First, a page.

White House faces another veto decision as House passes new defense act
A recent bipartisan budget agreement that will increase discretionary funding for both defense and non-defense use helped the new NDAA breeze through the House with a 370-58 vote margin. The matter will be taken up on Tuesday by the Senate, where the bill is also expected to pass by a wide margin.
That will send the NDAA back to the Oval Office where President Obama will be faced with deciding whether to veto the bill again. The president’s initial veto was in response to large contingency funds written into the bill that he said gives the Pentagon a way to circumvent defense budget caps while restricting non-defense federal spending.
The first bill also included language that would restrict closing the detention centers in Guantanamo Bay. That language is still in the current bill.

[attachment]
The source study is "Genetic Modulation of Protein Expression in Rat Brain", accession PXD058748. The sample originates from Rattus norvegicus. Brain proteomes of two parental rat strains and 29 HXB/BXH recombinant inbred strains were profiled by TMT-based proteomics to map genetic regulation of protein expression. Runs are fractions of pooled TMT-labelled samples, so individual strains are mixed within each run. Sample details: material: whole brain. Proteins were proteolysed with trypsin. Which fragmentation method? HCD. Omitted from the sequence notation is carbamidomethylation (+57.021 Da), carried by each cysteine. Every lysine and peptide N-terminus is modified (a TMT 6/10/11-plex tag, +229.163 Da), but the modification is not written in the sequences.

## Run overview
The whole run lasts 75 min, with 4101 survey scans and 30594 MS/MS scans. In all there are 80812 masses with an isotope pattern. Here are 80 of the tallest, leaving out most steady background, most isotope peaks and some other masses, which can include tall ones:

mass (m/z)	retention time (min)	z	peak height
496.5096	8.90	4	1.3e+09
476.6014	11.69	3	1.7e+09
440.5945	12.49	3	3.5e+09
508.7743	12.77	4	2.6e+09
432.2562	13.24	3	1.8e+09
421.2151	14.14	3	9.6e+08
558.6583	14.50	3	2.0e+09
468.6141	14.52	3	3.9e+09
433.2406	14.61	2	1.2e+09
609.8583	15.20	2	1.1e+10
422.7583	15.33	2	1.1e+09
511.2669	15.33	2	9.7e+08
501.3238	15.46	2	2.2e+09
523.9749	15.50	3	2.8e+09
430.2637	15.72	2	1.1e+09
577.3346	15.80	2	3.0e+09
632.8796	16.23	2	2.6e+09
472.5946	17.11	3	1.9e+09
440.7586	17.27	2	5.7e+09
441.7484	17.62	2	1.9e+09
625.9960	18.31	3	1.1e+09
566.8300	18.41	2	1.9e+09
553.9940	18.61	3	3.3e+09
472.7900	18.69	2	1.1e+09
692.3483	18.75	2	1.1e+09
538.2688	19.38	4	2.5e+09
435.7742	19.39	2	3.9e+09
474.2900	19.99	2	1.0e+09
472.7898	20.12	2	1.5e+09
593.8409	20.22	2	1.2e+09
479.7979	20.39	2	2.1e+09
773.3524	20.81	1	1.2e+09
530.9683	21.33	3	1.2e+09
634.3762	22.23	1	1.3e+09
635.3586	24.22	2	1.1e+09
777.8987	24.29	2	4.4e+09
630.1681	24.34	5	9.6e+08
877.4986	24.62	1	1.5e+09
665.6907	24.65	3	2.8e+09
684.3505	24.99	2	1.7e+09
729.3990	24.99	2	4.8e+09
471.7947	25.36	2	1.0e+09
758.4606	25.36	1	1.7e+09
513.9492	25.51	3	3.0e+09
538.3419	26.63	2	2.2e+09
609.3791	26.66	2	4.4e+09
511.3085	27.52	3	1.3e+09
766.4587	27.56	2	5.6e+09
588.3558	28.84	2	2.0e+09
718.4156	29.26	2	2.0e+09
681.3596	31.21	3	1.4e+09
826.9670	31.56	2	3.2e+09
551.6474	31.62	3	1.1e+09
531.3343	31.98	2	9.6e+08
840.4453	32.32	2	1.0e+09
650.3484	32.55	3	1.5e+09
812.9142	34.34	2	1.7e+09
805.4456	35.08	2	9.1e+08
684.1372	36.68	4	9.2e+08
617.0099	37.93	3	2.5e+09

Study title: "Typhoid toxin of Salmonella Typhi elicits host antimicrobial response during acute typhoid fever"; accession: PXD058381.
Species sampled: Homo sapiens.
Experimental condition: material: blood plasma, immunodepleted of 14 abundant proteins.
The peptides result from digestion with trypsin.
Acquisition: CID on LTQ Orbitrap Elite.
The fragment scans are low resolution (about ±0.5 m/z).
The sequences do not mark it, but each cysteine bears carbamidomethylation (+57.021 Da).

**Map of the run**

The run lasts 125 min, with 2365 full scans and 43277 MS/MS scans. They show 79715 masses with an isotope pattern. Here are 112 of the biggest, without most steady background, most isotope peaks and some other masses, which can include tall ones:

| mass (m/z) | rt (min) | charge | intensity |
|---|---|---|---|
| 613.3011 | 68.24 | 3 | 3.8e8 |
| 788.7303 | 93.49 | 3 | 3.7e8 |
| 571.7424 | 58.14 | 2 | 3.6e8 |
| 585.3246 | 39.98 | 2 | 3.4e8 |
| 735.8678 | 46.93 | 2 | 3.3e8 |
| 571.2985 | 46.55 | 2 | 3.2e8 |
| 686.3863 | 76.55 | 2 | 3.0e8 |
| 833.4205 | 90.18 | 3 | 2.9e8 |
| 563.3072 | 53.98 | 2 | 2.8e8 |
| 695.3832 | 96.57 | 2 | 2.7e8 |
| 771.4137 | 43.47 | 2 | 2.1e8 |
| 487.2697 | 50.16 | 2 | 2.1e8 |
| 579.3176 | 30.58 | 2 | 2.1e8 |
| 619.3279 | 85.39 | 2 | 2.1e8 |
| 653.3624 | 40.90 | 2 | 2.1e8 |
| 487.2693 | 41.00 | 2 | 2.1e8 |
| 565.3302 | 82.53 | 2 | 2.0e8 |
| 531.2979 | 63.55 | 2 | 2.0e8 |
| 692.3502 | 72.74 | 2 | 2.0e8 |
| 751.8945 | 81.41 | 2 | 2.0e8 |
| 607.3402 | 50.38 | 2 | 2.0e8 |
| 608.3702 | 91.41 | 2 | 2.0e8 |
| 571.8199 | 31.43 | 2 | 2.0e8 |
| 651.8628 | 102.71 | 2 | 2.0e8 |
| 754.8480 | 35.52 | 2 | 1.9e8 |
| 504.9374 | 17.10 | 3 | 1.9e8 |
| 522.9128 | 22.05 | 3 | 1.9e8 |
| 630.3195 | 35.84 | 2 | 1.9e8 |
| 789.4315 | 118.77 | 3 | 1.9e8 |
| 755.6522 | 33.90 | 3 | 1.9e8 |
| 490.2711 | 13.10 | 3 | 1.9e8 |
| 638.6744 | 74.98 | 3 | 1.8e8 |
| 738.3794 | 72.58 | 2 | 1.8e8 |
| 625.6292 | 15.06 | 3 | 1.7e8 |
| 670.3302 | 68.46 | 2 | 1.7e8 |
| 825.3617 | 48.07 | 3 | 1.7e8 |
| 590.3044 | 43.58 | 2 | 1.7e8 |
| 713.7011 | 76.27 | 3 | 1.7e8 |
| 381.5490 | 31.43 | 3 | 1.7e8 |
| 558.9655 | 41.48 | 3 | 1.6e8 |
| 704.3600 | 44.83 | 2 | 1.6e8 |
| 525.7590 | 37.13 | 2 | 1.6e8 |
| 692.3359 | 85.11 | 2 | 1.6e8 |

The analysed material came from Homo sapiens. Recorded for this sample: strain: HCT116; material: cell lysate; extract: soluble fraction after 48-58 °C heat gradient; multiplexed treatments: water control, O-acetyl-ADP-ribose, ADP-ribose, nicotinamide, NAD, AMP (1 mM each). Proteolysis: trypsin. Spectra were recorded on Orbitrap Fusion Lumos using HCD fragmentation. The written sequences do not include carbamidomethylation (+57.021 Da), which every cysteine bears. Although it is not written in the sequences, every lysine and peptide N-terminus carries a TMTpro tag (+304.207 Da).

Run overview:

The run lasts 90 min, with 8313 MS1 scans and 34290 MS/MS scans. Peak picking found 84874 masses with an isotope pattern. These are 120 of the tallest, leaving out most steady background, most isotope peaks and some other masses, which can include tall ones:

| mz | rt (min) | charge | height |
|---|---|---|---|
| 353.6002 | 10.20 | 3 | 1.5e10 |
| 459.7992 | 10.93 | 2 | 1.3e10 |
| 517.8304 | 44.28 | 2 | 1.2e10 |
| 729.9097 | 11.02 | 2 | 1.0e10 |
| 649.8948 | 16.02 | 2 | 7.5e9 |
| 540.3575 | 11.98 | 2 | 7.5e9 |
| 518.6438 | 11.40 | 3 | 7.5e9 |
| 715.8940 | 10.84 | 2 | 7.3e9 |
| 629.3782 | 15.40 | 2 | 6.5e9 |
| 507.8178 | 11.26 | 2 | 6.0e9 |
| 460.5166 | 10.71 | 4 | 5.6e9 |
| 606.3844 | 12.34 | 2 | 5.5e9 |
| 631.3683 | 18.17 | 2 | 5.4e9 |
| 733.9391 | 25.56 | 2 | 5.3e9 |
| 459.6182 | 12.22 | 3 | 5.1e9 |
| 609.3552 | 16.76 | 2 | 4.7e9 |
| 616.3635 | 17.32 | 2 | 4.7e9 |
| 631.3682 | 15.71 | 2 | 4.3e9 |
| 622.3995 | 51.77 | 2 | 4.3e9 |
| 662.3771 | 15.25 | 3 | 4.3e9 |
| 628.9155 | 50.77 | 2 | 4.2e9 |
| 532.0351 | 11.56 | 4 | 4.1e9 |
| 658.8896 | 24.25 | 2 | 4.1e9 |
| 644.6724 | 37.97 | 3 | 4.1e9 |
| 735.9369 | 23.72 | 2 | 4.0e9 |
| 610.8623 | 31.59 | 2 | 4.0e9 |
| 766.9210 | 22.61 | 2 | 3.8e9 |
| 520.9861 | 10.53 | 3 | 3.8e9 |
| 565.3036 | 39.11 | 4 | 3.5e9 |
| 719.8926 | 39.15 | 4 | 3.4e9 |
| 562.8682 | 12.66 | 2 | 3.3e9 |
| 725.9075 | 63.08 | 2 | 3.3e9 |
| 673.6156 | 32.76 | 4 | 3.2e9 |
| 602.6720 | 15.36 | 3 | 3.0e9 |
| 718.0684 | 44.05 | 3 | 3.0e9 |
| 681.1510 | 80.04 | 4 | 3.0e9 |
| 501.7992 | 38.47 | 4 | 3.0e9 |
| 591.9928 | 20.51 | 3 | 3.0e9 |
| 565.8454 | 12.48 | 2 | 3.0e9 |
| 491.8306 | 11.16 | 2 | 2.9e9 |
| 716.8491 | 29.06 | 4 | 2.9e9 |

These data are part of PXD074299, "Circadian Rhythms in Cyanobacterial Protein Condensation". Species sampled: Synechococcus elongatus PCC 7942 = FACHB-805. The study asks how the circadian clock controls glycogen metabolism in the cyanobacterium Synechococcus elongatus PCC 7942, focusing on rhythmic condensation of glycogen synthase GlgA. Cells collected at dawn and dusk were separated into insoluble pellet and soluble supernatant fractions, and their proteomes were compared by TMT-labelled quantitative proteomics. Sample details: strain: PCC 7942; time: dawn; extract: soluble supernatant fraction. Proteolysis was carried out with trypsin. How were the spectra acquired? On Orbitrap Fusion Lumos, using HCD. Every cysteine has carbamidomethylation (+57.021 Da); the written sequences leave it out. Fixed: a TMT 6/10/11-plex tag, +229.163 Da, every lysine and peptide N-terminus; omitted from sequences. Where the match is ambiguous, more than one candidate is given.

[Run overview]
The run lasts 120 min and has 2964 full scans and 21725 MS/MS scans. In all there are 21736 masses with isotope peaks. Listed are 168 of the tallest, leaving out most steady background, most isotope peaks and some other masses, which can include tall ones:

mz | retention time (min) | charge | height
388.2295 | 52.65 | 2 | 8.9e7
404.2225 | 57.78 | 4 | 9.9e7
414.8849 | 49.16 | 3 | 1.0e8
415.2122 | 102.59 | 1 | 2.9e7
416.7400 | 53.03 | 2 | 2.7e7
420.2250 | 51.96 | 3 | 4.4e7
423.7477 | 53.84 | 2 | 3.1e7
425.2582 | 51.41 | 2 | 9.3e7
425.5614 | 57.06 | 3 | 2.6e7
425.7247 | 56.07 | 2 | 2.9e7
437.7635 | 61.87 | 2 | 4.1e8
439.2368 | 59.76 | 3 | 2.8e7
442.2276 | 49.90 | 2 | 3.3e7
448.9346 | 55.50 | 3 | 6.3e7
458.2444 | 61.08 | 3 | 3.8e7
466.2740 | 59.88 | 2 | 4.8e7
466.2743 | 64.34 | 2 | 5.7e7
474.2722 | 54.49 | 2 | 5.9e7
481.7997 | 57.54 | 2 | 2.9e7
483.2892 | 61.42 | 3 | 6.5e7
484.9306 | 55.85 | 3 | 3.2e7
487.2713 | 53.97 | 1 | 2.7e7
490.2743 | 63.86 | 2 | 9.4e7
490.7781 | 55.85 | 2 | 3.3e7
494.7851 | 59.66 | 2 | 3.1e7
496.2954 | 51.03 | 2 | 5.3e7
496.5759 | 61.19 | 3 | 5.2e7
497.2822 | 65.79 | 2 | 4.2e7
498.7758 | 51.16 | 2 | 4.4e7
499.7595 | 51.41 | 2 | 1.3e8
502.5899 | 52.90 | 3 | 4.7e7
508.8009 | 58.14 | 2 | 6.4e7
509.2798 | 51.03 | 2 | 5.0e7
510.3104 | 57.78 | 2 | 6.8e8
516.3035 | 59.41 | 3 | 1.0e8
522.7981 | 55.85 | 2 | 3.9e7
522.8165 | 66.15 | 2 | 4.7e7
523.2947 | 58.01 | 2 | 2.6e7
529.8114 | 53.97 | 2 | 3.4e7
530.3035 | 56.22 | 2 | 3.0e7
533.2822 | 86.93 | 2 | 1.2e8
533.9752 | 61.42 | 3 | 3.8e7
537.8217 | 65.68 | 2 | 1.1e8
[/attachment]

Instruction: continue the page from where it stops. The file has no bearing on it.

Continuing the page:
The budget deal paved the way to the NDAA’s passage by increasing non-defense spending as well, though the new bill still restricts Obama’s ability to fulfill his campaign promise to close Guantanamo. That presents a dilemma to the president who must choose whether to take the deal or to push for the policies he wants.
Congressman Kevin Cramer (R-ND) was one of the majority votes that approved the the bill in the House. Cramer encouraged Obama to sign the new NDAA once it passes the Senate in order to preserve vital American defense interests.
“The world grows more and more dangerous each day,” Cramer said. “Russia continues significant military expansion while China threatens our allies and interests in the Pacific. A stronger, more robust military is needed now more than ever by the United States. I urge President Obama to sign this legislation and ensure our armed forces have the resources they need to keep our nation strong and secure.”